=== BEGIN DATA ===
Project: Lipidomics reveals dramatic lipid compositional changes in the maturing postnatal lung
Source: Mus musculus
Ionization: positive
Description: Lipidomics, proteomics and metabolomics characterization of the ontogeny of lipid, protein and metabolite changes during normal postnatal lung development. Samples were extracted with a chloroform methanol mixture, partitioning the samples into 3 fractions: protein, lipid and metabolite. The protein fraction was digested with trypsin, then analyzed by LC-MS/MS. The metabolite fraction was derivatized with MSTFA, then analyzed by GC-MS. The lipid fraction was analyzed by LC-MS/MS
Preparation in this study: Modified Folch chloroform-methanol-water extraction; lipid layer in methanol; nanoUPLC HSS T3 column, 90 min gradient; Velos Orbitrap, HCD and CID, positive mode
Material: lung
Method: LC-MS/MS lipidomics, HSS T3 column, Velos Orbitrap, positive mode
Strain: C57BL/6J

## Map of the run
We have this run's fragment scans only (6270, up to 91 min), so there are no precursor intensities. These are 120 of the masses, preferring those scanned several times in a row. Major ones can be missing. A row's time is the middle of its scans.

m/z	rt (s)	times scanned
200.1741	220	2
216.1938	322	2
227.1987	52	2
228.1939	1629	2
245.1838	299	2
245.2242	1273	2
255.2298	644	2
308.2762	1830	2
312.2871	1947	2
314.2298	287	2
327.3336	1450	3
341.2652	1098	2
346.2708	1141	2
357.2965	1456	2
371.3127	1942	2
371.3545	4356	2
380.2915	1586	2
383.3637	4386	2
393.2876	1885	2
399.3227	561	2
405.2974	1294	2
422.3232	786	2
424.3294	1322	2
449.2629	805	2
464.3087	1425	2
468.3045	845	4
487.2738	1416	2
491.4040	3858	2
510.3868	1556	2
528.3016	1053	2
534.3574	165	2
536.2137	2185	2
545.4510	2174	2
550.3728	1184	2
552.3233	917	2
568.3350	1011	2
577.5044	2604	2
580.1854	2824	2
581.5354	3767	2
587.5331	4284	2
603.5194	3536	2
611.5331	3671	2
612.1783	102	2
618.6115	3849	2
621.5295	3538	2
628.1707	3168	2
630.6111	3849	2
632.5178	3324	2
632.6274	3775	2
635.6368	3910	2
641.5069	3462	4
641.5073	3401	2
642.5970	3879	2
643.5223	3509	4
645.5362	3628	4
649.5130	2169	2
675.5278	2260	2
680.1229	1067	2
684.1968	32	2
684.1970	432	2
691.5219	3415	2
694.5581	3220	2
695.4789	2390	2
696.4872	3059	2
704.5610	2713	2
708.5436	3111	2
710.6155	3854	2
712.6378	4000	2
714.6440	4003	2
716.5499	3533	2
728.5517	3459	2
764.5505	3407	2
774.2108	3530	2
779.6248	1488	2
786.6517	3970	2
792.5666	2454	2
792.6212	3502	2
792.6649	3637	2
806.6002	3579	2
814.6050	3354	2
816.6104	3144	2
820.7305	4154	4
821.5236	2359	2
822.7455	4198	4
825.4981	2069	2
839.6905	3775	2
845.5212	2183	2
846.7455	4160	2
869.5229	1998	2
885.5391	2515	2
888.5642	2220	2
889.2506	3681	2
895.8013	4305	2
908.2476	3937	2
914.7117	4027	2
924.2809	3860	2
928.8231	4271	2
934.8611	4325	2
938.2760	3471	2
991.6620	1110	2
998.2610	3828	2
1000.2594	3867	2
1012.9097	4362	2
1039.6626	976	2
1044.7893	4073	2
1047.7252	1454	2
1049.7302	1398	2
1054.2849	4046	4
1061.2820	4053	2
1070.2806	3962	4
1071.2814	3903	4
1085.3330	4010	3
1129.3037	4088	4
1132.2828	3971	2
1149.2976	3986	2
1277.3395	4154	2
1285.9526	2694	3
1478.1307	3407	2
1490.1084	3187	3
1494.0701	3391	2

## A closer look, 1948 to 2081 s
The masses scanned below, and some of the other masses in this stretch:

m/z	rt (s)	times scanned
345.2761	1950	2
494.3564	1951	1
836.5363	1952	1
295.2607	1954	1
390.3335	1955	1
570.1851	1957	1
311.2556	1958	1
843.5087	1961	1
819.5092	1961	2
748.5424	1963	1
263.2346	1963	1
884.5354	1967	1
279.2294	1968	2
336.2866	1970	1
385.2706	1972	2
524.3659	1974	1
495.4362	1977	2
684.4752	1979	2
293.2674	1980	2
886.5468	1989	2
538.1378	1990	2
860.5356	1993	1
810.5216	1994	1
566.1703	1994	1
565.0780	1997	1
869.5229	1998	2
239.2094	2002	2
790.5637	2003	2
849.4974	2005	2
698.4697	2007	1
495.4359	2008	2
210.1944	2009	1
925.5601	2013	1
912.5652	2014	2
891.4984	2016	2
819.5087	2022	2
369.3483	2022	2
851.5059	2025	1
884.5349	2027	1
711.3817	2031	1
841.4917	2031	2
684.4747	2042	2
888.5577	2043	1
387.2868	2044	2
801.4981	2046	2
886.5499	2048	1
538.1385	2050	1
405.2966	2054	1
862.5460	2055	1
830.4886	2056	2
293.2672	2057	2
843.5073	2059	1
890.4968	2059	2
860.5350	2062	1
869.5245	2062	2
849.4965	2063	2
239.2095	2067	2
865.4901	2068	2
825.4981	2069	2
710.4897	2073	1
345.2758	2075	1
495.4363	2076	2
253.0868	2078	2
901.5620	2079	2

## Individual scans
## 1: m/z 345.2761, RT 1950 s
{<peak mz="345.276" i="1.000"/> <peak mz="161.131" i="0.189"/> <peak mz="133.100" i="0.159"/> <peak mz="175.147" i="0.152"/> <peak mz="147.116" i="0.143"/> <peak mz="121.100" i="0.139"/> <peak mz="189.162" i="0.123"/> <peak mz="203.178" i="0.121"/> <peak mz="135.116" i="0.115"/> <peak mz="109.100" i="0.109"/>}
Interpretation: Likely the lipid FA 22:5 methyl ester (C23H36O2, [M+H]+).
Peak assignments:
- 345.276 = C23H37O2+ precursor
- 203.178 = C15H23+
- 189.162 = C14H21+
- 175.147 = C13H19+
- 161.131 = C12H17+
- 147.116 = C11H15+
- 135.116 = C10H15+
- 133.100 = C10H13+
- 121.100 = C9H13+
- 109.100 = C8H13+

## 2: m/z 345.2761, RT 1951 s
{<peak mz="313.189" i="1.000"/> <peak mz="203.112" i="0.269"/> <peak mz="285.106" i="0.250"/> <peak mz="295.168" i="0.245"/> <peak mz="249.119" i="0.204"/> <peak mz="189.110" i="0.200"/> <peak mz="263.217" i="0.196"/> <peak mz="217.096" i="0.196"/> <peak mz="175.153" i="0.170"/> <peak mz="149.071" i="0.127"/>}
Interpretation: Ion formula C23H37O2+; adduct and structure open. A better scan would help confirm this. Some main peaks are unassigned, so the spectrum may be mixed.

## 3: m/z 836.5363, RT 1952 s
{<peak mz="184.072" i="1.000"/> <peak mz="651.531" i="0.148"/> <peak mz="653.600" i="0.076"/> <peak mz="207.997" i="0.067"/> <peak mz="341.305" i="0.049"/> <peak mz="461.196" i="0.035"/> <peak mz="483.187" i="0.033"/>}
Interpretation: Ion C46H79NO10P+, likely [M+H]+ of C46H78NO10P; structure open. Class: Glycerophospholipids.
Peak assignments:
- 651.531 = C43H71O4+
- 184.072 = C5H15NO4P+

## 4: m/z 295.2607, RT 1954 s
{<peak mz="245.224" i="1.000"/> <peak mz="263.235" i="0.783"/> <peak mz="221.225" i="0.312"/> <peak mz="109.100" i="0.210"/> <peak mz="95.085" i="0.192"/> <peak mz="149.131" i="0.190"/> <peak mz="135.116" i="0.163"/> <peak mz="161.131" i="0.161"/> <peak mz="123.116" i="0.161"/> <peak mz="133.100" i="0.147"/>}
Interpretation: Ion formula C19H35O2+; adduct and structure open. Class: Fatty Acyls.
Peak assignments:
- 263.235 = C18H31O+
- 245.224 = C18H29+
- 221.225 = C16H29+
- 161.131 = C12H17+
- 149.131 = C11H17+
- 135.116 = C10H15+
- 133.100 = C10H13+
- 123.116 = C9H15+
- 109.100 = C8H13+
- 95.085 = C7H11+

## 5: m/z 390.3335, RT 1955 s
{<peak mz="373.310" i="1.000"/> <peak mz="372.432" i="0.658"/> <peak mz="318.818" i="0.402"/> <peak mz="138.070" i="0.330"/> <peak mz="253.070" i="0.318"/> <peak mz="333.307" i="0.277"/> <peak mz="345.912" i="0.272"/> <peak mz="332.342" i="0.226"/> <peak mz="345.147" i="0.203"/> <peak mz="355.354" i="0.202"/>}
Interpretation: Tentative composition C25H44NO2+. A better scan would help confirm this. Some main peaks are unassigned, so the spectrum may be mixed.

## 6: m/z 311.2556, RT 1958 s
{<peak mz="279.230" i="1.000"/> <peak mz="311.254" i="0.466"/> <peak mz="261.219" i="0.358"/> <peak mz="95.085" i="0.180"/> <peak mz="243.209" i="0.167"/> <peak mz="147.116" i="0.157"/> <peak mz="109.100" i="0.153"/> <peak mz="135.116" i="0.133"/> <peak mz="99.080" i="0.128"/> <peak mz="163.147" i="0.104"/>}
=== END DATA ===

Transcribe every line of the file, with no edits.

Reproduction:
Project: Lipidomics reveals dramatic lipid compositional changes in the maturing postnatal lung
Source: Mus musculus
Ionization: positive
Description: Lipidomics, proteomics and metabolomics characterization of the ontogeny of lipid, protein and metabolite changes during normal postnatal lung development. Samples were extracted with a chloroform methanol mixture, partitioning the samples into 3 fractions: protein, lipid and metabolite. The protein fraction was digested with trypsin, then analyzed by LC-MS/MS. The metabolite fraction was derivatized with MSTFA, then analyzed by GC-MS. The lipid fraction was analyzed by LC-MS/MS
Preparation in this study: Modified Folch chloroform-methanol-water extraction; lipid layer in methanol; nanoUPLC HSS T3 column, 90 min gradient; Velos Orbitrap, HCD and CID, positive mode
Material: lung
Method: LC-MS/MS lipidomics, HSS T3 column, Velos Orbitrap, positive mode
Strain: C57BL/6J

## Map of the run
We have this run's fragment scans only (6270, up to 91 min), so there are no precursor intensities. These are 120 of the masses, preferring those scanned several times in a row. Major ones can be missing. A row's time is the middle of its scans.

m/z	rt (s)	times scanned
200.1741	220	2
216.1938	322	2
227.1987	52	2
228.1939	1629	2
245.1838	299	2
245.2242	1273	2
255.2298	644	2
308.2762	1830	2
312.2871	1947	2
314.2298	287	2
327.3336	1450	3
341.2652	1098	2
346.2708	1141	2
357.2965	1456	2
371.3127	1942	2
371.3545	4356	2
380.2915	1586	2
383.3637	4386	2
393.2876	1885	2
399.3227	561	2
405.2974	1294	2
422.3232	786	2
424.3294	1322	2
449.2629	805	2
464.3087	1425	2
468.3045	845	4
487.2738	1416	2
491.4040	3858	2
510.3868	1556	2
528.3016	1053	2
534.3574	165	2
536.2137	2185	2
545.4510	2174	2
550.3728	1184	2
552.3233	917	2
568.3350	1011	2
577.5044	2604	2
580.1854	2824	2
581.5354	3767	2
587.5331	4284	2
603.5194	3536	2
611.5331	3671	2
612.1783	102	2
618.6115	3849	2
621.5295	3538	2
628.1707	3168	2
630.6111	3849	2
632.5178	3324	2
632.6274	3775	2
635.6368	3910	2
641.5069	3462	4
641.5073	3401	2
642.5970	3879	2
643.5223	3509	4
645.5362	3628	4
649.5130	2169	2
675.5278	2260	2
680.1229	1067	2
684.1968	32	2
684.1970	432	2
691.5219	3415	2
694.5581	3220	2
695.4789	2390	2
696.4872	3059	2
704.5610	2713	2
708.5436	3111	2
710.6155	3854	2
712.6378	4000	2
714.6440	4003	2
716.5499	3533	2
728.5517	3459	2
764.5505	3407	2
774.2108	3530	2
779.6248	1488	2
786.6517	3970	2
792.5666	2454	2
792.6212	3502	2
792.6649	3637	2
806.6002	3579	2
814.6050	3354	2
816.6104	3144	2
820.7305	4154	4
821.5236	2359	2
822.7455	4198	4
825.4981	2069	2
839.6905	3775	2
845.5212	2183	2
846.7455	4160	2
869.5229	1998	2
885.5391	2515	2
888.5642	2220	2
889.2506	3681	2
895.8013	4305	2
908.2476	3937	2
914.7117	4027	2
924.2809	3860	2
928.8231	4271	2
934.8611	4325	2
938.2760	3471	2
991.6620	1110	2
998.2610	3828	2
1000.2594	3867	2
1012.9097	4362	2
1039.6626	976	2
1044.7893	4073	2
1047.7252	1454	2
1049.7302	1398	2
1054.2849	4046	4
1061.2820	4053	2
1070.2806	3962	4
1071.2814	3903	4
1085.3330	4010	3
1129.3037	4088	4
1132.2828	3971	2
1149.2976	3986	2
1277.3395	4154	2
1285.9526	2694	3
1478.1307	3407	2
1490.1084	3187	3
1494.0701	3391	2

## A closer look, 1948 to 2081 s
The masses scanned below, and some of the other masses in this stretch:

m/z	rt (s)	times scanned
345.2761	1950	2
494.3564	1951	1
836.5363	1952	1
295.2607	1954	1
390.3335	1955	1
570.1851	1957	1
311.2556	1958	1
843.5087	1961	1
819.5092	1961	2
748.5424	1963	1
263.2346	1963	1
884.5354	1967	1
279.2294	1968	2
336.2866	1970	1
385.2706	1972	2
524.3659	1974	1
495.4362	1977	2
684.4752	1979	2
293.2674	1980	2
886.5468	1989	2
538.1378	1990	2
860.5356	1993	1
810.5216	1994	1
566.1703	1994	1
565.0780	1997	1
869.5229	1998	2
239.2094	2002	2
790.5637	2003	2
849.4974	2005	2
698.4697	2007	1
495.4359	2008	2
210.1944	2009	1
925.5601	2013	1
912.5652	2014	2
891.4984	2016	2
819.5087	2022	2
369.3483	2022	2
851.5059	2025	1
884.5349	2027	1
711.3817	2031	1
841.4917	2031	2
684.4747	2042	2
888.5577	2043	1
387.2868	2044	2
801.4981	2046	2
886.5499	2048	1
538.1385	2050	1
405.2966	2054	1
862.5460	2055	1
830.4886	2056	2
293.2672	2057	2
843.5073	2059	1
890.4968	2059	2
860.5350	2062	1
869.5245	2062	2
849.4965	2063	2
239.2095	2067	2
865.4901	2068	2
825.4981	2069	2
710.4897	2073	1
345.2758	2075	1
495.4363	2076	2
253.0868	2078	2
901.5620	2079	2

## Individual scans
## 1: m/z 345.2761, RT 1950 s
{<peak mz="345.276" i="1.000"/> <peak mz="161.131" i="0.189"/> <peak mz="133.100" i="0.159"/> <peak mz="175.147" i="0.152"/> <peak mz="147.116" i="0.143"/> <peak mz="121.100" i="0.139"/> <peak mz="189.162" i="0.123"/> <peak mz="203.178" i="0.121"/> <peak mz="135.116" i="0.115"/> <peak mz="109.100" i="0.109"/>}
Interpretation: Likely the lipid FA 22:5 methyl ester (C23H36O2, [M+H]+).
Peak assignments:
- 345.276 = C23H37O2+ precursor
- 203.178 = C15H23+
- 189.162 = C14H21+
- 175.147 = C13H19+
- 161.131 = C12H17+
- 147.116 = C11H15+
- 135.116 = C10H15+
- 133.100 = C10H13+
- 121.100 = C9H13+
- 109.100 = C8H13+

## 2: m/z 345.2761, RT 1951 s
{<peak mz="313.189" i="1.000"/> <peak mz="203.112" i="0.269"/> <peak mz="285.106" i="0.250"/> <peak mz="295.168" i="0.245"/> <peak mz="249.119" i="0.204"/> <peak mz="189.110" i="0.200"/> <peak mz="263.217" i="0.196"/> <peak mz="217.096" i="0.196"/> <peak mz="175.153" i="0.170"/> <peak mz="149.071" i="0.127"/>}
Interpretation: Ion formula C23H37O2+; adduct and structure open. A better scan would help confirm this. Some main peaks are unassigned, so the spectrum may be mixed.

## 3: m/z 836.5363, RT 1952 s
{<peak mz="184.072" i="1.000"/> <peak mz="651.531" i="0.148"/> <peak mz="653.600" i="0.076"/> <peak mz="207.997" i="0.067"/> <peak mz="341.305" i="0.049"/> <peak mz="461.196" i="0.035"/> <peak mz="483.187" i="0.033"/>}
Interpretation: Ion C46H79NO10P+, likely [M+H]+ of C46H78NO10P; structure open. Class: Glycerophospholipids.
Peak assignments:
- 651.531 = C43H71O4+
- 184.072 = C5H15NO4P+

## 4: m/z 295.2607, RT 1954 s
{<peak mz="245.224" i="1.000"/> <peak mz="263.235" i="0.783"/> <peak mz="221.225" i="0.312"/> <peak mz="109.100" i="0.210"/> <peak mz="95.085" i="0.192"/> <peak mz="149.131" i="0.190"/> <peak mz="135.116" i="0.163"/> <peak mz="161.131" i="0.161"/> <peak mz="123.116" i="0.161"/> <peak mz="133.100" i="0.147"/>}
Interpretation: Ion formula C19H35O2+; adduct and structure open. Class: Fatty Acyls.
Peak assignments:
- 263.235 = C18H31O+
- 245.224 = C18H29+
- 221.225 = C16H29+
- 161.131 = C12H17+
- 149.131 = C11H17+
- 135.116 = C10H15+
- 133.100 = C10H13+
- 123.116 = C9H15+
- 109.100 = C8H13+
- 95.085 = C7H11+

## 5: m/z 390.3335, RT 1955 s
{<peak mz="373.310" i="1.000"/> <peak mz="372.432" i="0.658"/> <peak mz="318.818" i="0.402"/> <peak mz="138.070" i="0.330"/> <peak mz="253.070" i="0.318"/> <peak mz="333.307" i="0.277"/> <peak mz="345.912" i="0.272"/> <peak mz="332.342" i="0.226"/> <peak mz="345.147" i="0.203"/> <peak mz="355.354" i="0.202"/>}
Interpretation: Tentative composition C25H44NO2+. A better scan would help confirm this. Some main peaks are unassigned, so the spectrum may be mixed.

## 6: m/z 311.2556, RT 1958 s
{<peak mz="279.230" i="1.000"/> <peak mz="311.254" i="0.466"/> <peak mz="261.219" i="0.358"/> <peak mz="95.085" i="0.180"/> <peak mz="243.209" i="0.167"/> <peak mz="147.116" i="0.157"/> <peak mz="109.100" i="0.153"/> <peak mz="135.116" i="0.133"/> <peak mz="99.080" i="0.128"/> <peak mz="163.147" i="0.104"/>}